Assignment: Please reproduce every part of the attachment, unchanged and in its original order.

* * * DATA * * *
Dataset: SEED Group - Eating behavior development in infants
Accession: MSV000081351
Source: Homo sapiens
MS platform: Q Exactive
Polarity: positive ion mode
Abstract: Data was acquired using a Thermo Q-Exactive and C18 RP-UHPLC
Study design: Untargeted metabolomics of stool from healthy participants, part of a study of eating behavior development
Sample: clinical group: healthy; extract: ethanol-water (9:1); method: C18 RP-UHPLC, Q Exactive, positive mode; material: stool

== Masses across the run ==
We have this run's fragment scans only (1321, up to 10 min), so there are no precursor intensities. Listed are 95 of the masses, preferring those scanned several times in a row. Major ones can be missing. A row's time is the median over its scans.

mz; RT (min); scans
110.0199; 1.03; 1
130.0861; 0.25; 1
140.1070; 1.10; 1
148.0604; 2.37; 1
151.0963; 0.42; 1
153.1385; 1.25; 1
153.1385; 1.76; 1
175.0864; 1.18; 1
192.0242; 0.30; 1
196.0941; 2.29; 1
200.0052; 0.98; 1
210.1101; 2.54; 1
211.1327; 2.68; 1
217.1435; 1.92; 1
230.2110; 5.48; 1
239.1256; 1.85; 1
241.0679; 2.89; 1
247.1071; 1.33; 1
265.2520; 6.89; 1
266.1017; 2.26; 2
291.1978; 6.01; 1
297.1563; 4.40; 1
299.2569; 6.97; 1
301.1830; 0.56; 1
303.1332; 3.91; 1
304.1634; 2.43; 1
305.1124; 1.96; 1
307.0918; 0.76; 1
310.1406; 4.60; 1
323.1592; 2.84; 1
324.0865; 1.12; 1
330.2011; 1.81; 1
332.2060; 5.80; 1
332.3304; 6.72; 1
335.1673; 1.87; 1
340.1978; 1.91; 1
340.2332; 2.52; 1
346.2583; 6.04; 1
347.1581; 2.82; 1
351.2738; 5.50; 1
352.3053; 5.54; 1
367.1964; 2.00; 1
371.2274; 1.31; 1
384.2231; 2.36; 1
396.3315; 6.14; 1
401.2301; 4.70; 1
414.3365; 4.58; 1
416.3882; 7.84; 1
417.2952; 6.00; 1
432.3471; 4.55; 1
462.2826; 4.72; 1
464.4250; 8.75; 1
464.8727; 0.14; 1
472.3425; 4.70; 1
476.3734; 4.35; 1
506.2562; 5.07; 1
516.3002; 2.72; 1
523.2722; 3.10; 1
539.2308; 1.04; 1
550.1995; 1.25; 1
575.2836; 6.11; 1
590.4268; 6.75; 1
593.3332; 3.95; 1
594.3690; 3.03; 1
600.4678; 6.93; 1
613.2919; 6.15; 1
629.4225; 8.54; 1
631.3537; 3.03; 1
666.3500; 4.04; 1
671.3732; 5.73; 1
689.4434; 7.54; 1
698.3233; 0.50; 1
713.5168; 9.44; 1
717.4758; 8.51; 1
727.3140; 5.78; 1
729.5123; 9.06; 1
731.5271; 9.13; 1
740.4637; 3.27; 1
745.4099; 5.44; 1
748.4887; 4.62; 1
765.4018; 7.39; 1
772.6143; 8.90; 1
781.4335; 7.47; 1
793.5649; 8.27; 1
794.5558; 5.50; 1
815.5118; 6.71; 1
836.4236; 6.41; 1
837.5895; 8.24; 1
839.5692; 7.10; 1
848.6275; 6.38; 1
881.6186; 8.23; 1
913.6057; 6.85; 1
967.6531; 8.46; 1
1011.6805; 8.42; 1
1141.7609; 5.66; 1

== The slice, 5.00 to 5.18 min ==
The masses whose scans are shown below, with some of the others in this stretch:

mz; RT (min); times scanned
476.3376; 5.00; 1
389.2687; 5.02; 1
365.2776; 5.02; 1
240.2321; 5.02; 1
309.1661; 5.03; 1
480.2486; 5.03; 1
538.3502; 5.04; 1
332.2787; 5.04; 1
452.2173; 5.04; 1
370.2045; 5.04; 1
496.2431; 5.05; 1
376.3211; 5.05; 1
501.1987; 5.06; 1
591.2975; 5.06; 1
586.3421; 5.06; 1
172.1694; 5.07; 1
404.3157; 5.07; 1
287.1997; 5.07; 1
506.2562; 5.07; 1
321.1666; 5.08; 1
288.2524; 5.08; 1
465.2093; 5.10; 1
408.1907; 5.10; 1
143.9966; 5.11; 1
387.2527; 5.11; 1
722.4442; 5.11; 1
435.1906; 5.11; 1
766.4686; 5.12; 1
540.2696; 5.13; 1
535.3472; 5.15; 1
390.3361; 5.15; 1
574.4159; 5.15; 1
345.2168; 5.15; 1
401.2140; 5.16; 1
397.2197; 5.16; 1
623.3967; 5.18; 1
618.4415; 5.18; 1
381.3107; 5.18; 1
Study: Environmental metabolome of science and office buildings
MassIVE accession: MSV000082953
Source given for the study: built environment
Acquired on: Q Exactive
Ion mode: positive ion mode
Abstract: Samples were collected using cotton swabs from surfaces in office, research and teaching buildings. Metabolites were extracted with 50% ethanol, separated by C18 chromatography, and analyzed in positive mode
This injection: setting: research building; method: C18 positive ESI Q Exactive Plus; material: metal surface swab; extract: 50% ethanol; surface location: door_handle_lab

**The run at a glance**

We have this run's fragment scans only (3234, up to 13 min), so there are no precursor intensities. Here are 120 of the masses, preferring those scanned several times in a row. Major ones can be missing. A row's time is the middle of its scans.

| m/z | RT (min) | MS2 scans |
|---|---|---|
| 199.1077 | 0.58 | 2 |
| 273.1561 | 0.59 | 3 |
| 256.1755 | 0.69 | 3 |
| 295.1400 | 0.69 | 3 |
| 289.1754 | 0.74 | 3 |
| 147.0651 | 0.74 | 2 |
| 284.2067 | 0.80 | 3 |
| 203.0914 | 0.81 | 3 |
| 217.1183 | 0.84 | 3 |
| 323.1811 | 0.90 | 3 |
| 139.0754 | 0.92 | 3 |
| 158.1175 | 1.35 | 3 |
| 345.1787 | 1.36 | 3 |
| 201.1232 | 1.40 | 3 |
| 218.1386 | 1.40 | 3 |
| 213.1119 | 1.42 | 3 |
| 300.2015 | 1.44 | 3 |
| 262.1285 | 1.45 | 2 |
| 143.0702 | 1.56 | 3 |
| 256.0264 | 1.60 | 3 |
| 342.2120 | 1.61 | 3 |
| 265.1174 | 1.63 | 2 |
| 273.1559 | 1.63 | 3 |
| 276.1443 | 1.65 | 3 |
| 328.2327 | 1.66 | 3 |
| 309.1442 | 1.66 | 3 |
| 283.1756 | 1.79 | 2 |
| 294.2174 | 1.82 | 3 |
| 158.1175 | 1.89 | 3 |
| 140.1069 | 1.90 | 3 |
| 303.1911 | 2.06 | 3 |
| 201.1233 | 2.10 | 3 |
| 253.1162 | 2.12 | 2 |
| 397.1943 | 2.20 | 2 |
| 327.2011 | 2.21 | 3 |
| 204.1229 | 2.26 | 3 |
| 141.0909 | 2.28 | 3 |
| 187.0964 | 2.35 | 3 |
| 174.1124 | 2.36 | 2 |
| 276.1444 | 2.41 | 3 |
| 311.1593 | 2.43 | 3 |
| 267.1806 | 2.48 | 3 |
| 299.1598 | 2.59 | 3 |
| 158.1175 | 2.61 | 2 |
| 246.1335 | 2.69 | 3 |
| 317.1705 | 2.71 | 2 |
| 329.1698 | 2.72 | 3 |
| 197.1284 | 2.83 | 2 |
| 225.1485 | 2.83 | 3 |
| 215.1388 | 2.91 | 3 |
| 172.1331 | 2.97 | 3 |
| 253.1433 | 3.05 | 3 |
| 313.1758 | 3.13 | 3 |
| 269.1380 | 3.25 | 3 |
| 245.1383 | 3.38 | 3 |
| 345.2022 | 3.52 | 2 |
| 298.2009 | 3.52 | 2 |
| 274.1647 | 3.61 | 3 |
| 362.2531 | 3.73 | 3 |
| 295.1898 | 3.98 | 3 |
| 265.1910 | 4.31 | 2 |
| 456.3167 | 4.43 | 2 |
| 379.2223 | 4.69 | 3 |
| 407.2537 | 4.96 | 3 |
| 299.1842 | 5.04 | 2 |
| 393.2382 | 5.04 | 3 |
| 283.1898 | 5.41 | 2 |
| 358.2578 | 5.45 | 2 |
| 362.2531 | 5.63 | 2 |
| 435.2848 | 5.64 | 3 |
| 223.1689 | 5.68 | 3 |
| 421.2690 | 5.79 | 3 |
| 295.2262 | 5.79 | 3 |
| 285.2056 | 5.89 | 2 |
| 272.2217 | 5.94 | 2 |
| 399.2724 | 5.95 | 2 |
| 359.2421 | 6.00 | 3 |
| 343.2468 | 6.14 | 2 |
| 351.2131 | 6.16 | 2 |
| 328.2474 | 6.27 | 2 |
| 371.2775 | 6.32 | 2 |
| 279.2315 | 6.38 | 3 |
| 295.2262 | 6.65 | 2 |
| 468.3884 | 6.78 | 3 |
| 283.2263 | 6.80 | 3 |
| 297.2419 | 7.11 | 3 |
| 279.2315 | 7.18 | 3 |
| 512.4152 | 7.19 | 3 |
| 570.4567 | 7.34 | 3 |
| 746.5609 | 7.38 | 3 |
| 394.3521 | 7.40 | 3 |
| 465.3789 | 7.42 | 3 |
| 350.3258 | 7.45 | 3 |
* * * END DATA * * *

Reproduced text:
Dataset: SEED Group - Eating behavior development in infants
Accession: MSV000081351
Source: Homo sapiens
MS platform: Q Exactive
Polarity: positive ion mode
Abstract: Data was acquired using a Thermo Q-Exactive and C18 RP-UHPLC
Study design: Untargeted metabolomics of stool from healthy participants, part of a study of eating behavior development
Sample: clinical group: healthy; extract: ethanol-water (9:1); method: C18 RP-UHPLC, Q Exactive, positive mode; material: stool

== Masses across the run ==
We have this run's fragment scans only (1321, up to 10 min), so there are no precursor intensities. Listed are 95 of the masses, preferring those scanned several times in a row. Major ones can be missing. A row's time is the median over its scans.

mz; RT (min); scans
110.0199; 1.03; 1
130.0861; 0.25; 1
140.1070; 1.10; 1
148.0604; 2.37; 1
151.0963; 0.42; 1
153.1385; 1.25; 1
153.1385; 1.76; 1
175.0864; 1.18; 1
192.0242; 0.30; 1
196.0941; 2.29; 1
200.0052; 0.98; 1
210.1101; 2.54; 1
211.1327; 2.68; 1
217.1435; 1.92; 1
230.2110; 5.48; 1
239.1256; 1.85; 1
241.0679; 2.89; 1
247.1071; 1.33; 1
265.2520; 6.89; 1
266.1017; 2.26; 2
291.1978; 6.01; 1
297.1563; 4.40; 1
299.2569; 6.97; 1
301.1830; 0.56; 1
303.1332; 3.91; 1
304.1634; 2.43; 1
305.1124; 1.96; 1
307.0918; 0.76; 1
310.1406; 4.60; 1
323.1592; 2.84; 1
324.0865; 1.12; 1
330.2011; 1.81; 1
332.2060; 5.80; 1
332.3304; 6.72; 1
335.1673; 1.87; 1
340.1978; 1.91; 1
340.2332; 2.52; 1
346.2583; 6.04; 1
347.1581; 2.82; 1
351.2738; 5.50; 1
352.3053; 5.54; 1
367.1964; 2.00; 1
371.2274; 1.31; 1
384.2231; 2.36; 1
396.3315; 6.14; 1
401.2301; 4.70; 1
414.3365; 4.58; 1
416.3882; 7.84; 1
417.2952; 6.00; 1
432.3471; 4.55; 1
462.2826; 4.72; 1
464.4250; 8.75; 1
464.8727; 0.14; 1
472.3425; 4.70; 1
476.3734; 4.35; 1
506.2562; 5.07; 1
516.3002; 2.72; 1
523.2722; 3.10; 1
539.2308; 1.04; 1
550.1995; 1.25; 1
575.2836; 6.11; 1
590.4268; 6.75; 1
593.3332; 3.95; 1
594.3690; 3.03; 1
600.4678; 6.93; 1
613.2919; 6.15; 1
629.4225; 8.54; 1
631.3537; 3.03; 1
666.3500; 4.04; 1
671.3732; 5.73; 1
689.4434; 7.54; 1
698.3233; 0.50; 1
713.5168; 9.44; 1
717.4758; 8.51; 1
727.3140; 5.78; 1
729.5123; 9.06; 1
731.5271; 9.13; 1
740.4637; 3.27; 1
745.4099; 5.44; 1
748.4887; 4.62; 1
765.4018; 7.39; 1
772.6143; 8.90; 1
781.4335; 7.47; 1
793.5649; 8.27; 1
794.5558; 5.50; 1
815.5118; 6.71; 1
836.4236; 6.41; 1
837.5895; 8.24; 1
839.5692; 7.10; 1
848.6275; 6.38; 1
881.6186; 8.23; 1
913.6057; 6.85; 1
967.6531; 8.46; 1
1011.6805; 8.42; 1
1141.7609; 5.66; 1

== The slice, 5.00 to 5.18 min ==
The masses whose scans are shown below, with some of the others in this stretch:

mz; RT (min); times scanned
476.3376; 5.00; 1
389.2687; 5.02; 1
365.2776; 5.02; 1
240.2321; 5.02; 1
309.1661; 5.03; 1
480.2486; 5.03; 1
538.3502; 5.04; 1
332.2787; 5.04; 1
452.2173; 5.04; 1
370.2045; 5.04; 1
496.2431; 5.05; 1
376.3211; 5.05; 1
501.1987; 5.06; 1
591.2975; 5.06; 1
586.3421; 5.06; 1
172.1694; 5.07; 1
404.3157; 5.07; 1
287.1997; 5.07; 1
506.2562; 5.07; 1
321.1666; 5.08; 1
288.2524; 5.08; 1
465.2093; 5.10; 1
408.1907; 5.10; 1
143.9966; 5.11; 1
387.2527; 5.11; 1
722.4442; 5.11; 1
435.1906; 5.11; 1
766.4686; 5.12; 1
540.2696; 5.13; 1
535.3472; 5.15; 1
390.3361; 5.15; 1
574.4159; 5.15; 1
345.2168; 5.15; 1
401.2140; 5.16; 1
397.2197; 5.16; 1
623.3967; 5.18; 1
618.4415; 5.18; 1
381.3107; 5.18; 1
Study: Environmental metabolome of science and office buildings
MassIVE accession: MSV000082953
Source given for the study: built environment
Acquired on: Q Exactive
Ion mode: positive ion mode
Abstract: Samples were collected using cotton swabs from surfaces in office, research and teaching buildings. Metabolites were extracted with 50% ethanol, separated by C18 chromatography, and analyzed in positive mode
This injection: setting: research building; method: C18 positive ESI Q Exactive Plus; material: metal surface swab; extract: 50% ethanol; surface location: door_handle_lab

**The run at a glance**

We have this run's fragment scans only (3234, up to 13 min), so there are no precursor intensities. Here are 120 of the masses, preferring those scanned several times in a row. Major ones can be missing. A row's time is the middle of its scans.

| m/z | RT (min) | MS2 scans |
|---|---|---|
| 199.1077 | 0.58 | 2 |
| 273.1561 | 0.59 | 3 |
| 256.1755 | 0.69 | 3 |
| 295.1400 | 0.69 | 3 |
| 289.1754 | 0.74 | 3 |
| 147.0651 | 0.74 | 2 |
| 284.2067 | 0.80 | 3 |
| 203.0914 | 0.81 | 3 |
| 217.1183 | 0.84 | 3 |
| 323.1811 | 0.90 | 3 |
| 139.0754 | 0.92 | 3 |
| 158.1175 | 1.35 | 3 |
| 345.1787 | 1.36 | 3 |
| 201.1232 | 1.40 | 3 |
| 218.1386 | 1.40 | 3 |
| 213.1119 | 1.42 | 3 |
| 300.2015 | 1.44 | 3 |
| 262.1285 | 1.45 | 2 |
| 143.0702 | 1.56 | 3 |
| 256.0264 | 1.60 | 3 |
| 342.2120 | 1.61 | 3 |
| 265.1174 | 1.63 | 2 |
| 273.1559 | 1.63 | 3 |
| 276.1443 | 1.65 | 3 |
| 328.2327 | 1.66 | 3 |
| 309.1442 | 1.66 | 3 |
| 283.1756 | 1.79 | 2 |
| 294.2174 | 1.82 | 3 |
| 158.1175 | 1.89 | 3 |
| 140.1069 | 1.90 | 3 |
| 303.1911 | 2.06 | 3 |
| 201.1233 | 2.10 | 3 |
| 253.1162 | 2.12 | 2 |
| 397.1943 | 2.20 | 2 |
| 327.2011 | 2.21 | 3 |
| 204.1229 | 2.26 | 3 |
| 141.0909 | 2.28 | 3 |
| 187.0964 | 2.35 | 3 |
| 174.1124 | 2.36 | 2 |
| 276.1444 | 2.41 | 3 |
| 311.1593 | 2.43 | 3 |
| 267.1806 | 2.48 | 3 |
| 299.1598 | 2.59 | 3 |
| 158.1175 | 2.61 | 2 |
| 246.1335 | 2.69 | 3 |
| 317.1705 | 2.71 | 2 |
| 329.1698 | 2.72 | 3 |
| 197.1284 | 2.83 | 2 |
| 225.1485 | 2.83 | 3 |
| 215.1388 | 2.91 | 3 |
| 172.1331 | 2.97 | 3 |
| 253.1433 | 3.05 | 3 |
| 313.1758 | 3.13 | 3 |
| 269.1380 | 3.25 | 3 |
| 245.1383 | 3.38 | 3 |
| 345.2022 | 3.52 | 2 |
| 298.2009 | 3.52 | 2 |
| 274.1647 | 3.61 | 3 |
| 362.2531 | 3.73 | 3 |
| 295.1898 | 3.98 | 3 |
| 265.1910 | 4.31 | 2 |
| 456.3167 | 4.43 | 2 |
| 379.2223 | 4.69 | 3 |
| 407.2537 | 4.96 | 3 |
| 299.1842 | 5.04 | 2 |
| 393.2382 | 5.04 | 3 |
| 283.1898 | 5.41 | 2 |
| 358.2578 | 5.45 | 2 |
| 362.2531 | 5.63 | 2 |
| 435.2848 | 5.64 | 3 |
| 223.1689 | 5.68 | 3 |
| 421.2690 | 5.79 | 3 |
| 295.2262 | 5.79 | 3 |
| 285.2056 | 5.89 | 2 |
| 272.2217 | 5.94 | 2 |
| 399.2724 | 5.95 | 2 |
| 359.2421 | 6.00 | 3 |
| 343.2468 | 6.14 | 2 |
| 351.2131 | 6.16 | 2 |
| 328.2474 | 6.27 | 2 |
| 371.2775 | 6.32 | 2 |
| 279.2315 | 6.38 | 3 |
| 295.2262 | 6.65 | 2 |
| 468.3884 | 6.78 | 3 |
| 283.2263 | 6.80 | 3 |
| 297.2419 | 7.11 | 3 |
| 279.2315 | 7.18 | 3 |
| 512.4152 | 7.19 | 3 |
| 570.4567 | 7.34 | 3 |
| 746.5609 | 7.38 | 3 |
| 394.3521 | 7.40 | 3 |
| 465.3789 | 7.42 | 3 |
| 350.3258 | 7.45 | 3 |